Xiaomi Mi A2 to the left, Nokia 7 Plus to the right.
Xiaomi has also done a fantastic job with the camera on the Mi A2. I'm not exaggerating when I say that this is the best camera I've used on a sub-$300 phone, and both the rear cameras as well as the front 20MP shooter are incredible.
That last image in particular — the one with the window — is where you'll see the Mi A2 pulling its weight. The greenery outside is more accurately portrayed in the Mi A2, and the overall detail is much better.
What the Nokia 7 Plus does better
With the Mi A2, Xiaomi focused on creating a device with a sleek form factor, and that meant eliminating features like the 3.5mm jack to maximize internal space. The Mi A2 comes in at 7.3mm as a result, whereas the Nokia 7 Plus is 8mm thick.
The Mi A2 doesn't have the 3.5mm jack or even a MicroSD card slot, which puts the device at a disadvantage in the $250 category. The Nokia 7 Plus has both, and it has NFC as well, another feature that the Mi A2 is missing. NFC isn't as vital a feature as the MicroSD slot for Indian customers, but its omission makes the Mi A2 a less attractive option in markets where Google Pay is available.
The Nokia 7 Plus' added bulk also has to do with the fact that it has a larger 3800mAh battery. The battery life on the Nokia 7 Plus is fantastic, and in this area the device pulls out a significant lead over the Mi A2.
Also going in favor of the Nokia 7 Plus is the 6.0-inch 18:9 display. It is an LCD panel — like the Mi A2 — but it has better color accuracy, and much better sunlight legibility.
Then there's the design: the two-tone finish on the Nokia 7 Plus gives it character and allows it to stand out in this segment, and I prefer it to the Mi A2. Xiaomi's design language is starting to look stale, and it's in need of an overhaul.
Xiaomi's primary goal is to deliver the most amount of value, and as such you don't get a lot of accessories in the box. There's a silicone case, and although the Mi A2 offers Quick Charge 4.0 in India, the charger included in the box is the standard 5V/2A unit that Xiaomi provides with its budget phones. And while Xiaomi makes a pretty decent pair of USB-C earbuds, they're not bundled either — you just get a USB-C to 3.5mm dongle that lets you hook up your existing wired gear.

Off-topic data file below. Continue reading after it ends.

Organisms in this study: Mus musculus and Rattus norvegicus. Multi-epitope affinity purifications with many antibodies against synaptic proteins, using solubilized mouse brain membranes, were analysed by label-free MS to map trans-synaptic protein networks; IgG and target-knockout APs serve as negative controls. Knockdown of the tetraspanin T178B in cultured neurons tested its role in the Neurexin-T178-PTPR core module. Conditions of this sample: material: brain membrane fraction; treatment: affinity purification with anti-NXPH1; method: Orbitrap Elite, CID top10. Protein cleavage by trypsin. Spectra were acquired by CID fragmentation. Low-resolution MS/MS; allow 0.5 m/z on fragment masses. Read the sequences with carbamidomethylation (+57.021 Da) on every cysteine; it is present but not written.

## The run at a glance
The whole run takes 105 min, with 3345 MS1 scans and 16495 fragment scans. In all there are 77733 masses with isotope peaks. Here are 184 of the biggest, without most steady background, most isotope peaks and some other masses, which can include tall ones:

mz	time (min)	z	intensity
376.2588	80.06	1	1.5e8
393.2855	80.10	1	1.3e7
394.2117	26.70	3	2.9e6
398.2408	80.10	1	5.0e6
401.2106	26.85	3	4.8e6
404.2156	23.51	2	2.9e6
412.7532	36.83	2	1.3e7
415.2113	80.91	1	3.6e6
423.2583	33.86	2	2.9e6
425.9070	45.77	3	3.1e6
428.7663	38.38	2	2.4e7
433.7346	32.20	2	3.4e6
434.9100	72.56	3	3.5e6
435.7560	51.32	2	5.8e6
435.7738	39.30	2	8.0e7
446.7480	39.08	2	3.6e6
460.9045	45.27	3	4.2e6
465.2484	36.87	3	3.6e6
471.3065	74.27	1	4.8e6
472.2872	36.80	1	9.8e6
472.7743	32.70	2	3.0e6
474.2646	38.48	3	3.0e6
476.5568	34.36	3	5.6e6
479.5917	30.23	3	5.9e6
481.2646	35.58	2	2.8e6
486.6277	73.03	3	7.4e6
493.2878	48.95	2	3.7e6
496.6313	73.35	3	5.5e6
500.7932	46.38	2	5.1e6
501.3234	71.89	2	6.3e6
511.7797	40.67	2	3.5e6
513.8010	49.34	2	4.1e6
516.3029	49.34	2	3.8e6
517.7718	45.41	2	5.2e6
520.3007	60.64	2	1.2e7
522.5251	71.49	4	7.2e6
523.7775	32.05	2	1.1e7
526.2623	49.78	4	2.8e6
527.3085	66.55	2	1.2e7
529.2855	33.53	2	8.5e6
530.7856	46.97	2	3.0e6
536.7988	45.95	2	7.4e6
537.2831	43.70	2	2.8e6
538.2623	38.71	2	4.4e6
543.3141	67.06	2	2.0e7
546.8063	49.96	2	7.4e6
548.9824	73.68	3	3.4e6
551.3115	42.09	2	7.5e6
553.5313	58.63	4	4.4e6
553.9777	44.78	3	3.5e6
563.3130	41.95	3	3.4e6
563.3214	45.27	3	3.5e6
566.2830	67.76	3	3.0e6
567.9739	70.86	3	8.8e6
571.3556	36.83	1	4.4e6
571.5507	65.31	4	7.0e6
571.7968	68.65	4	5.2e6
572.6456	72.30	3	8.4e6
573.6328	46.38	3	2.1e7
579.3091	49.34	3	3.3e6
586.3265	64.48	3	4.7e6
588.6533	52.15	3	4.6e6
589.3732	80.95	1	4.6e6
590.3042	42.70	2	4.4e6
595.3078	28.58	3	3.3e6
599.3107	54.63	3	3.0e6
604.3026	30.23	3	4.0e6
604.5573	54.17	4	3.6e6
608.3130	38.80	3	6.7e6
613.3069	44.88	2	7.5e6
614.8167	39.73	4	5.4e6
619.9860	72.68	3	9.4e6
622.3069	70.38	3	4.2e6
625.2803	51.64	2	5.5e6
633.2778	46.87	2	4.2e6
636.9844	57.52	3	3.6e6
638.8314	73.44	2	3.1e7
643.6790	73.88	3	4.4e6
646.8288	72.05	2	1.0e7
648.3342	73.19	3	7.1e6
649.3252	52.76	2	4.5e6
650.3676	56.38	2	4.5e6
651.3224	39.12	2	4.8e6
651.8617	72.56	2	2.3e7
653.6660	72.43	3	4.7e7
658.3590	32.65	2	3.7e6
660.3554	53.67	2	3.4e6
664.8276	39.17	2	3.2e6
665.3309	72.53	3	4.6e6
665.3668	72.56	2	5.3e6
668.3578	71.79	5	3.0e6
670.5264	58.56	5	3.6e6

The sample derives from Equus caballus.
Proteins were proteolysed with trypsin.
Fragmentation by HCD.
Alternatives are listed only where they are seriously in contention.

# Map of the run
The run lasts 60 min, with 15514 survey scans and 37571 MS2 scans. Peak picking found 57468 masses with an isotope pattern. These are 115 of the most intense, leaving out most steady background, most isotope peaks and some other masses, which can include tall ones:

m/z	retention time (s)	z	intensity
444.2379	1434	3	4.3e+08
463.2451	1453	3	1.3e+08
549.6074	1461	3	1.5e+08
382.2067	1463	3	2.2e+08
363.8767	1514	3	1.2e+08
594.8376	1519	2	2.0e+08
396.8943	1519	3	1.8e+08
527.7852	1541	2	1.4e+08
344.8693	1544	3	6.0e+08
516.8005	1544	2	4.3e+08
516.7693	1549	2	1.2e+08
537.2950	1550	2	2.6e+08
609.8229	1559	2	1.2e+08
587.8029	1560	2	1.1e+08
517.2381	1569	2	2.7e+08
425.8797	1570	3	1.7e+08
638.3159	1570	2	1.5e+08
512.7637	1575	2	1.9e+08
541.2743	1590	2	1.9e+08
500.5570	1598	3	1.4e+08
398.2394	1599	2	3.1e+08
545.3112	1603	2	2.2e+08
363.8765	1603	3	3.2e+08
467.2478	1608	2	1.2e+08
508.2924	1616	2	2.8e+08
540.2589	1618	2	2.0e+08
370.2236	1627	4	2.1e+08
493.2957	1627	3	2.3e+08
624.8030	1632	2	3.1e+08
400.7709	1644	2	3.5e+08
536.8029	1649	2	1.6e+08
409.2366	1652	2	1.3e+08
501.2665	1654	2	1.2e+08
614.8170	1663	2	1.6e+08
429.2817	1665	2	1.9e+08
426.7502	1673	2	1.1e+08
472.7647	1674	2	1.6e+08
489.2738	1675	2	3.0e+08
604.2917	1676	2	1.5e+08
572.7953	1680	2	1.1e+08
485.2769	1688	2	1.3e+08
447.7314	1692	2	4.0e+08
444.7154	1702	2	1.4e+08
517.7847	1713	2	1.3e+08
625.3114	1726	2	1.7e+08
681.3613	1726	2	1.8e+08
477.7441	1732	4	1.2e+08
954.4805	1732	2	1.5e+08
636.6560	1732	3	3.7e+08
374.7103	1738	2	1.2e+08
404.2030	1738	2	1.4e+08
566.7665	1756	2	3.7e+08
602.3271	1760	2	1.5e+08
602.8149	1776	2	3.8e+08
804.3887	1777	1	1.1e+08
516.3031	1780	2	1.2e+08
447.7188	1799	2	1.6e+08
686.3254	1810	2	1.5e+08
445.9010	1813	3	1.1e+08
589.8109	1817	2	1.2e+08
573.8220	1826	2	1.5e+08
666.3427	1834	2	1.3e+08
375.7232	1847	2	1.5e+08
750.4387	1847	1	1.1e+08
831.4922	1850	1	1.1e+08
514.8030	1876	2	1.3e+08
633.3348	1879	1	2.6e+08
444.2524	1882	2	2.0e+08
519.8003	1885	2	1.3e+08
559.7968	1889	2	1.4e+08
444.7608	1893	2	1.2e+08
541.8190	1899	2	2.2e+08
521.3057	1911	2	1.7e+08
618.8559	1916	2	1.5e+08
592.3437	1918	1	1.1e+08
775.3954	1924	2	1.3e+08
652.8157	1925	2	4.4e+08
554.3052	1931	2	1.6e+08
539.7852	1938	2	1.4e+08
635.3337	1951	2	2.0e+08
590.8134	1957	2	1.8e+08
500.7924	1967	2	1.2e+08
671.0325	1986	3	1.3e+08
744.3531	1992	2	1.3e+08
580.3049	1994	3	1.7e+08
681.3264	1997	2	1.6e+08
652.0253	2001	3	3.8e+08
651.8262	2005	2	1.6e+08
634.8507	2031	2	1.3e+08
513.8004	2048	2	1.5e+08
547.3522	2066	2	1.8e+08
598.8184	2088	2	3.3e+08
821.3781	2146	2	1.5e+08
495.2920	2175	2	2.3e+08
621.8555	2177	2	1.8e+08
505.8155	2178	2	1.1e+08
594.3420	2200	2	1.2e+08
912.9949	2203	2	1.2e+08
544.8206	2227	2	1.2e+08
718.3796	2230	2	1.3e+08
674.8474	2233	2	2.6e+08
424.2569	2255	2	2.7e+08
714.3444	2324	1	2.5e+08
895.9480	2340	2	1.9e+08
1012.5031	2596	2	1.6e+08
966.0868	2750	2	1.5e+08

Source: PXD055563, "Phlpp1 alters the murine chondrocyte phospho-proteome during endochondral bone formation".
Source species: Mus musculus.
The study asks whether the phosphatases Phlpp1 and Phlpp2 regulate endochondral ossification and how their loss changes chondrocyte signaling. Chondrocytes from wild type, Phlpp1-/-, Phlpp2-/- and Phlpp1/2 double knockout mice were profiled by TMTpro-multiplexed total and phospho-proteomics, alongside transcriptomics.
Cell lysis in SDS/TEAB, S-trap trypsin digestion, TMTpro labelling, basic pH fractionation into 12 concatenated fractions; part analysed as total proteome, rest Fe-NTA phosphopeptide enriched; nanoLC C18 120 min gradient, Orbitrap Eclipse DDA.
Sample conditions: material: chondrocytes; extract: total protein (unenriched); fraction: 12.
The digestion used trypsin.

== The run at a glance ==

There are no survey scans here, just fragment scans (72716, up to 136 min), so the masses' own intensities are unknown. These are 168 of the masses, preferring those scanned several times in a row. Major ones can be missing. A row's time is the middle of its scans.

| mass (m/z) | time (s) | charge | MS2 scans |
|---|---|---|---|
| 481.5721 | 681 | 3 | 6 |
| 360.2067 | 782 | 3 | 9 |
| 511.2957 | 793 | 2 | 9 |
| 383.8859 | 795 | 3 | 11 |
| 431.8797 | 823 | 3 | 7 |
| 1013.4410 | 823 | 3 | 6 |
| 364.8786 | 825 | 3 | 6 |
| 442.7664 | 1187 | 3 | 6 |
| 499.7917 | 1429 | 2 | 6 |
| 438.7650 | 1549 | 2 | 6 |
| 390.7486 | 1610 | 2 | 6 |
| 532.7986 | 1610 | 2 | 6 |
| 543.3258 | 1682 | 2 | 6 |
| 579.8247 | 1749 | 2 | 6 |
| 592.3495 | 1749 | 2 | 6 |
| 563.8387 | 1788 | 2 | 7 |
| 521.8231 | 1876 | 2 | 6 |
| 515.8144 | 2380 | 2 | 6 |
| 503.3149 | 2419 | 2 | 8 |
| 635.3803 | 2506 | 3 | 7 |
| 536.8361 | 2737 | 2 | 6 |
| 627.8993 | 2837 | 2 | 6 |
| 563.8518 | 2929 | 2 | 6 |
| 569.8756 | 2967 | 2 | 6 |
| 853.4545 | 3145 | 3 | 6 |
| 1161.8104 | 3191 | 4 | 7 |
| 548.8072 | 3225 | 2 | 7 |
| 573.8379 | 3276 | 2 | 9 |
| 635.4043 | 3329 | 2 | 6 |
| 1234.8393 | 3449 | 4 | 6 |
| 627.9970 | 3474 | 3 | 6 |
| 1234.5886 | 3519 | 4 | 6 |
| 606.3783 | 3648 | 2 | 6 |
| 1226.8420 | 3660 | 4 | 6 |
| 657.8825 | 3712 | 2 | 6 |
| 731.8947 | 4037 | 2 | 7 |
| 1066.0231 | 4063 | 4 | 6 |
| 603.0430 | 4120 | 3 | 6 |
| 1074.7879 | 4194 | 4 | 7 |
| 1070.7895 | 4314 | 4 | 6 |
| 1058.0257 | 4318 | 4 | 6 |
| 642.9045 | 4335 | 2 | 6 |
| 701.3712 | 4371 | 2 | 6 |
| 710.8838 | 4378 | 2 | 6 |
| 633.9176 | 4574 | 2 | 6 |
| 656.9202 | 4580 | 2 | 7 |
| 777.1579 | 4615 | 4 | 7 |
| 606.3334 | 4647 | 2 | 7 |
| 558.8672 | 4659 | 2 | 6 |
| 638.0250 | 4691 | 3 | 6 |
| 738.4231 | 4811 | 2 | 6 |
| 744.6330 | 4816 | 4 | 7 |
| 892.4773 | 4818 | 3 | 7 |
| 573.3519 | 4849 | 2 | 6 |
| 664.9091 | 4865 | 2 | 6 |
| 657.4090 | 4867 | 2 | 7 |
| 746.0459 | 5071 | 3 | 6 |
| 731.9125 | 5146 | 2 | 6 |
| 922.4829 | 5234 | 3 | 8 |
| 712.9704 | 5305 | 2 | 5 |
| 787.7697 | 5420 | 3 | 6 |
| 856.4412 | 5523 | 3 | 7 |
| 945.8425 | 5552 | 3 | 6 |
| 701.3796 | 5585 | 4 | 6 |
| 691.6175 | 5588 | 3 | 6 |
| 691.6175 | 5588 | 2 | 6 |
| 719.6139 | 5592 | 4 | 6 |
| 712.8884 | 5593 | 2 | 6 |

On the other hand, HMD includes a Quick Charge 3.0 wall charger (9V/2A) in the box, so you don't have to pick up a third-party accessory to access faster charging speeds. As the phone has a 3.5mm jack, you get the usual Nokia-branded earbuds, and HMD also threw in a silicone case.
Finally, although both devices are running Android One, I have more confidence in HMD delivering the Android Pie update to the Nokia 7 Plus ahead of the Mi A2. The fact that the Nokia 7 Plus was one of the devices in the Android Pie beta program definitely helps, but HMD has a much better record when it comes to rolling out updates.
Which should you buy? Nokia 7 Plus
Ultimately, it comes down to what you're looking for in a phone. I love the camera on the Mi A2, but the Nokia 7 Plus has more going for it. The $130 premium it commands over the Mi A2 is well worth it when you consider the fact that it has a 3.5mm jack, MicroSD slot, NFC, and a larger battery.
The last part makes a lot of difference, because the battery life on the Nokia 7 Plus is fantastic. The 3000mAh battery on the Mi A2 is decent enough and it manages to deliver a day's worth of use, but the Nokia 7 Plus is the clear winner in this area. Same goes for the display as well — the Nokia 7 Plus has a much more vibrant panel.
The Nokia 7 Plus also doesn't exhibit any lag in day-to-day usage, and it's puzzling to see the Mi A2 face this issue as they both share the same platform. There isn't a lot to differentiate between either phone when it comes to the camera, and that's a testament to just how far Xiaomi has come in this area over the course of the last 12 months.
All things considered, the Nokia 7 Plus is the better option.